This past weekend, my uncle acquired one of the new PlayStation 4 virtual reality gaming system. Being a big gamer myself, this was one piece of next-gen technology I couldn’t wait to try out, mostly because so much of it depends on head movement and not so much using a controller.

For those unaware of just what virtual reality gaming is, you put on a headset which you look into (as photographed) and inside contains a screen as far and as wide as your eyes can see that very cleverly resembles real life when turned on and as you rotate your head, the more you see around you. It truly is standout piece of equipment, although scarily, this is just the beginning of the ‘VR era.’

As aforementioned, I’ve always a huge fan of video games. Growing up I was always asked how I manage to hold a PlayStation, just like most things with limb-different adaptation, I never gave much thought as to how I went about learning to use a joypad and could never really explain it. Sometimes it just comes to you. Even in writing this, I stopped for a moment and held my controller to examine just how I do it.

If I can break it down slightly, I hold it into my stomach to keep it stationery, have my pinky finger cover the right back buttons and the other three fingers lean over the front of the pad in order to press the triangle, circle, square or X button. From there I can push my fingers onto the analogue stick. This is actually the first breakdown I’ve been able to do as with most things in my life, I’ve just got on.

Back in the world of virtual reality, it really could be a groundbreaking piece of technology to allow amputees to no longer struggle. There is a sense of ease and relaxation when just using your mind and truly entering a new world. We’re entering an era now where technology, both in the crafting of prosthetics as well as having tasks completed for us with fascinating new machinery that soon enough, struggle will be no more.

That’s both good and bad as adaptation is compulsory part of everyday life as you must learn to overcome situations to make yourself a better person. In gaming terms, however, it can only help complete the all-round real-as-it-can-be experience.

Anyhow, as much as I loved the experienced, there was a moment where I became completely freaked out. I was playing a demo called ‘London Heist,’ and at one point found myself sat in a bar where I had to pick up a cigar off the table and light it. You may have a sense of where this is going.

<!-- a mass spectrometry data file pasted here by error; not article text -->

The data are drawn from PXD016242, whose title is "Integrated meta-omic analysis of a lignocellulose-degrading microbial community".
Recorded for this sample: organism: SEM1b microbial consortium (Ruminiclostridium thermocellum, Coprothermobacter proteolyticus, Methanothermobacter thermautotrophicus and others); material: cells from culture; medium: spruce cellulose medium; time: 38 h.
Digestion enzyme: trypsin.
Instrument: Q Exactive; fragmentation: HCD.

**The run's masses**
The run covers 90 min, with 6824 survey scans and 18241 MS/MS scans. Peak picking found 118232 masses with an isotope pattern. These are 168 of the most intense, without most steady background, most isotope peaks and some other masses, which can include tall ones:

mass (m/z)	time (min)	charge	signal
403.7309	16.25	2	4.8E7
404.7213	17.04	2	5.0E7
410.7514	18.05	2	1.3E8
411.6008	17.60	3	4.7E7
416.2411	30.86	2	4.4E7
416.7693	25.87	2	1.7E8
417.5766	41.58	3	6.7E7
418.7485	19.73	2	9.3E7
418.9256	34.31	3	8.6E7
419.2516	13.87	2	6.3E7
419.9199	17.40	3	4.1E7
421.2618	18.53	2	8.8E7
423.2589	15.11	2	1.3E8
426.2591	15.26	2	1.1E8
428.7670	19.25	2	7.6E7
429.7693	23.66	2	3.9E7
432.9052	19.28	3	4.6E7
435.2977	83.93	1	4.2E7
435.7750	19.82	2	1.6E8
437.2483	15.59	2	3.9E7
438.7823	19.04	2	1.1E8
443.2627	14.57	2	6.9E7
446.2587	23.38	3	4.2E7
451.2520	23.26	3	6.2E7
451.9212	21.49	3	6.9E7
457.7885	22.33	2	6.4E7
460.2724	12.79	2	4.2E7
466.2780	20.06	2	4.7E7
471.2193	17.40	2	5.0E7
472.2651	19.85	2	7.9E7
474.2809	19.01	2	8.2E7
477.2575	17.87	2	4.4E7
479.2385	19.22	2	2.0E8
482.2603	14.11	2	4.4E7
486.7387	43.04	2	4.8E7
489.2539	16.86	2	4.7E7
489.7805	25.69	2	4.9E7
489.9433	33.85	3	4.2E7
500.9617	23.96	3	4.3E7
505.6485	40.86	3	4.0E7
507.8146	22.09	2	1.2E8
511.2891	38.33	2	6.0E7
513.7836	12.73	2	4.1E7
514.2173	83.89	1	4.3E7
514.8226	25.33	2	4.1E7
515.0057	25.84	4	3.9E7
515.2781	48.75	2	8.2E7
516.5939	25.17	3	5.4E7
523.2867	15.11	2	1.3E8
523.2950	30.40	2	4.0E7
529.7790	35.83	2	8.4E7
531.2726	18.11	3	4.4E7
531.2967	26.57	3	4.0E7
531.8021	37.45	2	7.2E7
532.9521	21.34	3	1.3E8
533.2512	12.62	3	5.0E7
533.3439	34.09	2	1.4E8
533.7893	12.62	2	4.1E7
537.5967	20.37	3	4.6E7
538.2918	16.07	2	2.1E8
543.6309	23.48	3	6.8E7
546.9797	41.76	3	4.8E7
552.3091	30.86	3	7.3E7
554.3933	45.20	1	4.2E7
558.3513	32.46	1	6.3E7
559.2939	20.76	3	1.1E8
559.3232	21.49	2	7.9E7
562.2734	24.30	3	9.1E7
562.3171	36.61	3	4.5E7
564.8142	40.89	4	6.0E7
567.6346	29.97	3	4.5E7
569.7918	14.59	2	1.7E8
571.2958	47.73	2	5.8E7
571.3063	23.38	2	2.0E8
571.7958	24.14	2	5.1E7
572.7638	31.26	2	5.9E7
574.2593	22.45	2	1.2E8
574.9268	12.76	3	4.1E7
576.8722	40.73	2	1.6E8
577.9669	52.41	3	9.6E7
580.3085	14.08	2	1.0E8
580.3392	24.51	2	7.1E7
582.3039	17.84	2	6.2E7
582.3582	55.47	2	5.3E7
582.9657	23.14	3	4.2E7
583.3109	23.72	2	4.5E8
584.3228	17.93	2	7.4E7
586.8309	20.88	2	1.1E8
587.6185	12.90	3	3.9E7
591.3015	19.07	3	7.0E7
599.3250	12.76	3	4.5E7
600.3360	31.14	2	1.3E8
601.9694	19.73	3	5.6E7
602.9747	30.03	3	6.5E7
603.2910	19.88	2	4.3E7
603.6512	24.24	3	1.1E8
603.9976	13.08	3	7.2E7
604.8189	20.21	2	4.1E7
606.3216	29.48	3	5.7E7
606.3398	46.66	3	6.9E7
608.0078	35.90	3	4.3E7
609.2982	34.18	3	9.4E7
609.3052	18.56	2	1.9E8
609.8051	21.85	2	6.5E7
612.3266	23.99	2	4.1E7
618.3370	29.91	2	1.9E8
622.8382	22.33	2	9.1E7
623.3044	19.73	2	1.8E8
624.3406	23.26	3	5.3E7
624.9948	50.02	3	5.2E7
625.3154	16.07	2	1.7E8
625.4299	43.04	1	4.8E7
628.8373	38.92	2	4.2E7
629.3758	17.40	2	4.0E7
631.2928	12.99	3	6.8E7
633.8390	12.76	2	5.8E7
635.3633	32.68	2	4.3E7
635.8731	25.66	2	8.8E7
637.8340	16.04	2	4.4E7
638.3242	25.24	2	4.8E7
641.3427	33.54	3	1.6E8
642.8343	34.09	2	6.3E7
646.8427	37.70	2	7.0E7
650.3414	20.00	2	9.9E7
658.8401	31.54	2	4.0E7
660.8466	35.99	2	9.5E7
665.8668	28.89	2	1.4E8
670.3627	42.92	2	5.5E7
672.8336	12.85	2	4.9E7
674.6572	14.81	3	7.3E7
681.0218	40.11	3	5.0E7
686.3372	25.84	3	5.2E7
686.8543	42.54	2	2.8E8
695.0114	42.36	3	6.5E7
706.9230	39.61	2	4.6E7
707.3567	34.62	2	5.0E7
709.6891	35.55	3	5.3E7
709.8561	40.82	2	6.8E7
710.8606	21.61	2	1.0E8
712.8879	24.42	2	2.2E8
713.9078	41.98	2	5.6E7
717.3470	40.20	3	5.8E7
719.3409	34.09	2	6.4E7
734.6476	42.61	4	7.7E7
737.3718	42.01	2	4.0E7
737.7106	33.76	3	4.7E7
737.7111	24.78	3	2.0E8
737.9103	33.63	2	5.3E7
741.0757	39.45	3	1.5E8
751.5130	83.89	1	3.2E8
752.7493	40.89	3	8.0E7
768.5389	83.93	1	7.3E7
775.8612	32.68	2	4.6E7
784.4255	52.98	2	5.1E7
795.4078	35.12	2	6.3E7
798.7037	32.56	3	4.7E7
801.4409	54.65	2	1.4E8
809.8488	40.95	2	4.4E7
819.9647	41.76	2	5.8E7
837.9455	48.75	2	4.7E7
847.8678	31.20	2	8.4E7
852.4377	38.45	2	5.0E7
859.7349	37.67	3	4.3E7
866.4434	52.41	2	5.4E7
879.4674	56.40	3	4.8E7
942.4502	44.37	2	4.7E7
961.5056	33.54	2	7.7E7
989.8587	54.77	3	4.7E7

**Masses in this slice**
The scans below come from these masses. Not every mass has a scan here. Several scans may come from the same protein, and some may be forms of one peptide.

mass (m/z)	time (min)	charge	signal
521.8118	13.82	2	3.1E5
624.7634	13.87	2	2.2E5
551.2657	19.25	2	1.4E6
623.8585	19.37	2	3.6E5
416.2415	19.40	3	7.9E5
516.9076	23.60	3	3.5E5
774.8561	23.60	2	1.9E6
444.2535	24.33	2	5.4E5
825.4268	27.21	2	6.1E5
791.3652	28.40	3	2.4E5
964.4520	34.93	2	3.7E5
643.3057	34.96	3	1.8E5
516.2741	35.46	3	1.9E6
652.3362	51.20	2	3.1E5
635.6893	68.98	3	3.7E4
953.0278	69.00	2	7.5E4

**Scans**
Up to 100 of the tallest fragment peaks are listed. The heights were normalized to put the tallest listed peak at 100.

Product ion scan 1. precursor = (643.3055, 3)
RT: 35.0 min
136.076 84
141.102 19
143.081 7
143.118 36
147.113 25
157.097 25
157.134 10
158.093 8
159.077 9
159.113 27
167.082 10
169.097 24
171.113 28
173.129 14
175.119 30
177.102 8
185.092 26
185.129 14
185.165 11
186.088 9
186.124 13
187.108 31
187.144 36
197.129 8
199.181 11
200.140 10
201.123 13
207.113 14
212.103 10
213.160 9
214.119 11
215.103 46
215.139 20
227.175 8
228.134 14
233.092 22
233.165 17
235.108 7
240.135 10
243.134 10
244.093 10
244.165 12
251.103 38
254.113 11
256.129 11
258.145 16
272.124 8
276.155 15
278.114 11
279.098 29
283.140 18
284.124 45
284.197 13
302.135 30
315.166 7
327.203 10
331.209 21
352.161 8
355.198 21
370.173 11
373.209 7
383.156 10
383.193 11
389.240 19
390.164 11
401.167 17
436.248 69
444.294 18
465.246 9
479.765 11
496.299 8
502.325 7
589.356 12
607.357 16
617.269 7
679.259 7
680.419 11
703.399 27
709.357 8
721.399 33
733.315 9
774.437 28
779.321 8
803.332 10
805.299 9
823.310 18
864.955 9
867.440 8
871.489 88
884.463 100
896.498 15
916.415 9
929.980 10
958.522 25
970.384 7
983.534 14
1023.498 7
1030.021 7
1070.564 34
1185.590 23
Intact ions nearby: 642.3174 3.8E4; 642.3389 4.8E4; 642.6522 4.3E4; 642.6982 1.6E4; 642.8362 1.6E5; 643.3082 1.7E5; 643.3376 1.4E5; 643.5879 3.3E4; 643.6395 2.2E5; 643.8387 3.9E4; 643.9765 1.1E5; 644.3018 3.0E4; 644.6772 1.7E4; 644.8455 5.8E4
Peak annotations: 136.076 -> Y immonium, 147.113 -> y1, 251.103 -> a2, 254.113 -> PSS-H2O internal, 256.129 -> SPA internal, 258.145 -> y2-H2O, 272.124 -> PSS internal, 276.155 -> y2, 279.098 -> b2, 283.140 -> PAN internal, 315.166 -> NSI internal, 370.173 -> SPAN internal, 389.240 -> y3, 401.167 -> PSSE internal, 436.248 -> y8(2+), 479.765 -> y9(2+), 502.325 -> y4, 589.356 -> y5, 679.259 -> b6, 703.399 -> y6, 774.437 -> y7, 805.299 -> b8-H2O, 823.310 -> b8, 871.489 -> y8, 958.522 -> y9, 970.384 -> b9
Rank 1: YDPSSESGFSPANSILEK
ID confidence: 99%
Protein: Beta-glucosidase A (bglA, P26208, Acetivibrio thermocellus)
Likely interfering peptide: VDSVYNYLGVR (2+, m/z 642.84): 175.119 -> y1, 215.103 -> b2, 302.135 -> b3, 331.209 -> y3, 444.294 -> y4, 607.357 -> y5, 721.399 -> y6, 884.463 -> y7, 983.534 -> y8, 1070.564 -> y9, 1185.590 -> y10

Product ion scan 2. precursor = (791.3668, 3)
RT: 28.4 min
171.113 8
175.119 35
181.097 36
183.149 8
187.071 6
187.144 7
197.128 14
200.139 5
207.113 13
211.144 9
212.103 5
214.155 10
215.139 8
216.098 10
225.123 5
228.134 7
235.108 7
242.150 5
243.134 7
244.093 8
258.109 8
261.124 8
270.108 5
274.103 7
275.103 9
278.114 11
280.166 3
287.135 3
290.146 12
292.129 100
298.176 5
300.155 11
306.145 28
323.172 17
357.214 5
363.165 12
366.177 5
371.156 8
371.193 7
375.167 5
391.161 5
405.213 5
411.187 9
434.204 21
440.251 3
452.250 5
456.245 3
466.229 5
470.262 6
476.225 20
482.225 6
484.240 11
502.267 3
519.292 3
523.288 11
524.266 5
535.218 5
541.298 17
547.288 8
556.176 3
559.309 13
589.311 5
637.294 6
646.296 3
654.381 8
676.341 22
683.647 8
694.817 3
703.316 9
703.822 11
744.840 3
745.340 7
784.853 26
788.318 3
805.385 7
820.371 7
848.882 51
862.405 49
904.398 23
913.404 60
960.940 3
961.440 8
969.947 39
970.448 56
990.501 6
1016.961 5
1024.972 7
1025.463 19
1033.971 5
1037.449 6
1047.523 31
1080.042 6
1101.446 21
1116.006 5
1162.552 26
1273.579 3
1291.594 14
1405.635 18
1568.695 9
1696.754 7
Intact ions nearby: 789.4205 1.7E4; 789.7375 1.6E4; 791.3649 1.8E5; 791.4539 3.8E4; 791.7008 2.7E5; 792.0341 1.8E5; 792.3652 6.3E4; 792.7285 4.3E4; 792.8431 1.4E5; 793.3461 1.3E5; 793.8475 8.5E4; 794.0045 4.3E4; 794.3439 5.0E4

As I picked up the cigar, I thought it may hover in order to light it. However, I pressed the ‘R2’ button to switch hands, look to my right and see a full, normal right hand gripping and releasing. As I moved my actual hand around, the virtual hand I was seeing was copying the action! It’s okay, you can laugh, as I did hysterically. Despite knowing it was only animation, I became so immersed that it felt like my real hand.

Weirdly enough, the technology wasn’t the only groundbreaking moment. As cool as I found it, it was at that point I truly knew I’d accepted my club hand as I looked back at the very real looking animation, I completely forgot about the game and thought about my life if I had a normal hand and, bizarrely enough, I knew I wouldn’t want it that way. I could go down many roads from here, but for the sake of this topic, I shall refrain.

Despite that moment of deep thought in the middle of a highway shoot-out, it was great to have that experience. I feel that I saw many things about myself in a different light and as unexpected as it was to have these thoughts in that time frame, that’s one of the capabilities of virtual reality, especially in games with high-pressure situations; you think deeper and experience much more for yourself. For this, I’m much more thankful of what I was given. I’ve always accepted my position and embraced it, but PlayStation’s virtual reality, in its own amazing, far-out way, helped solidify it.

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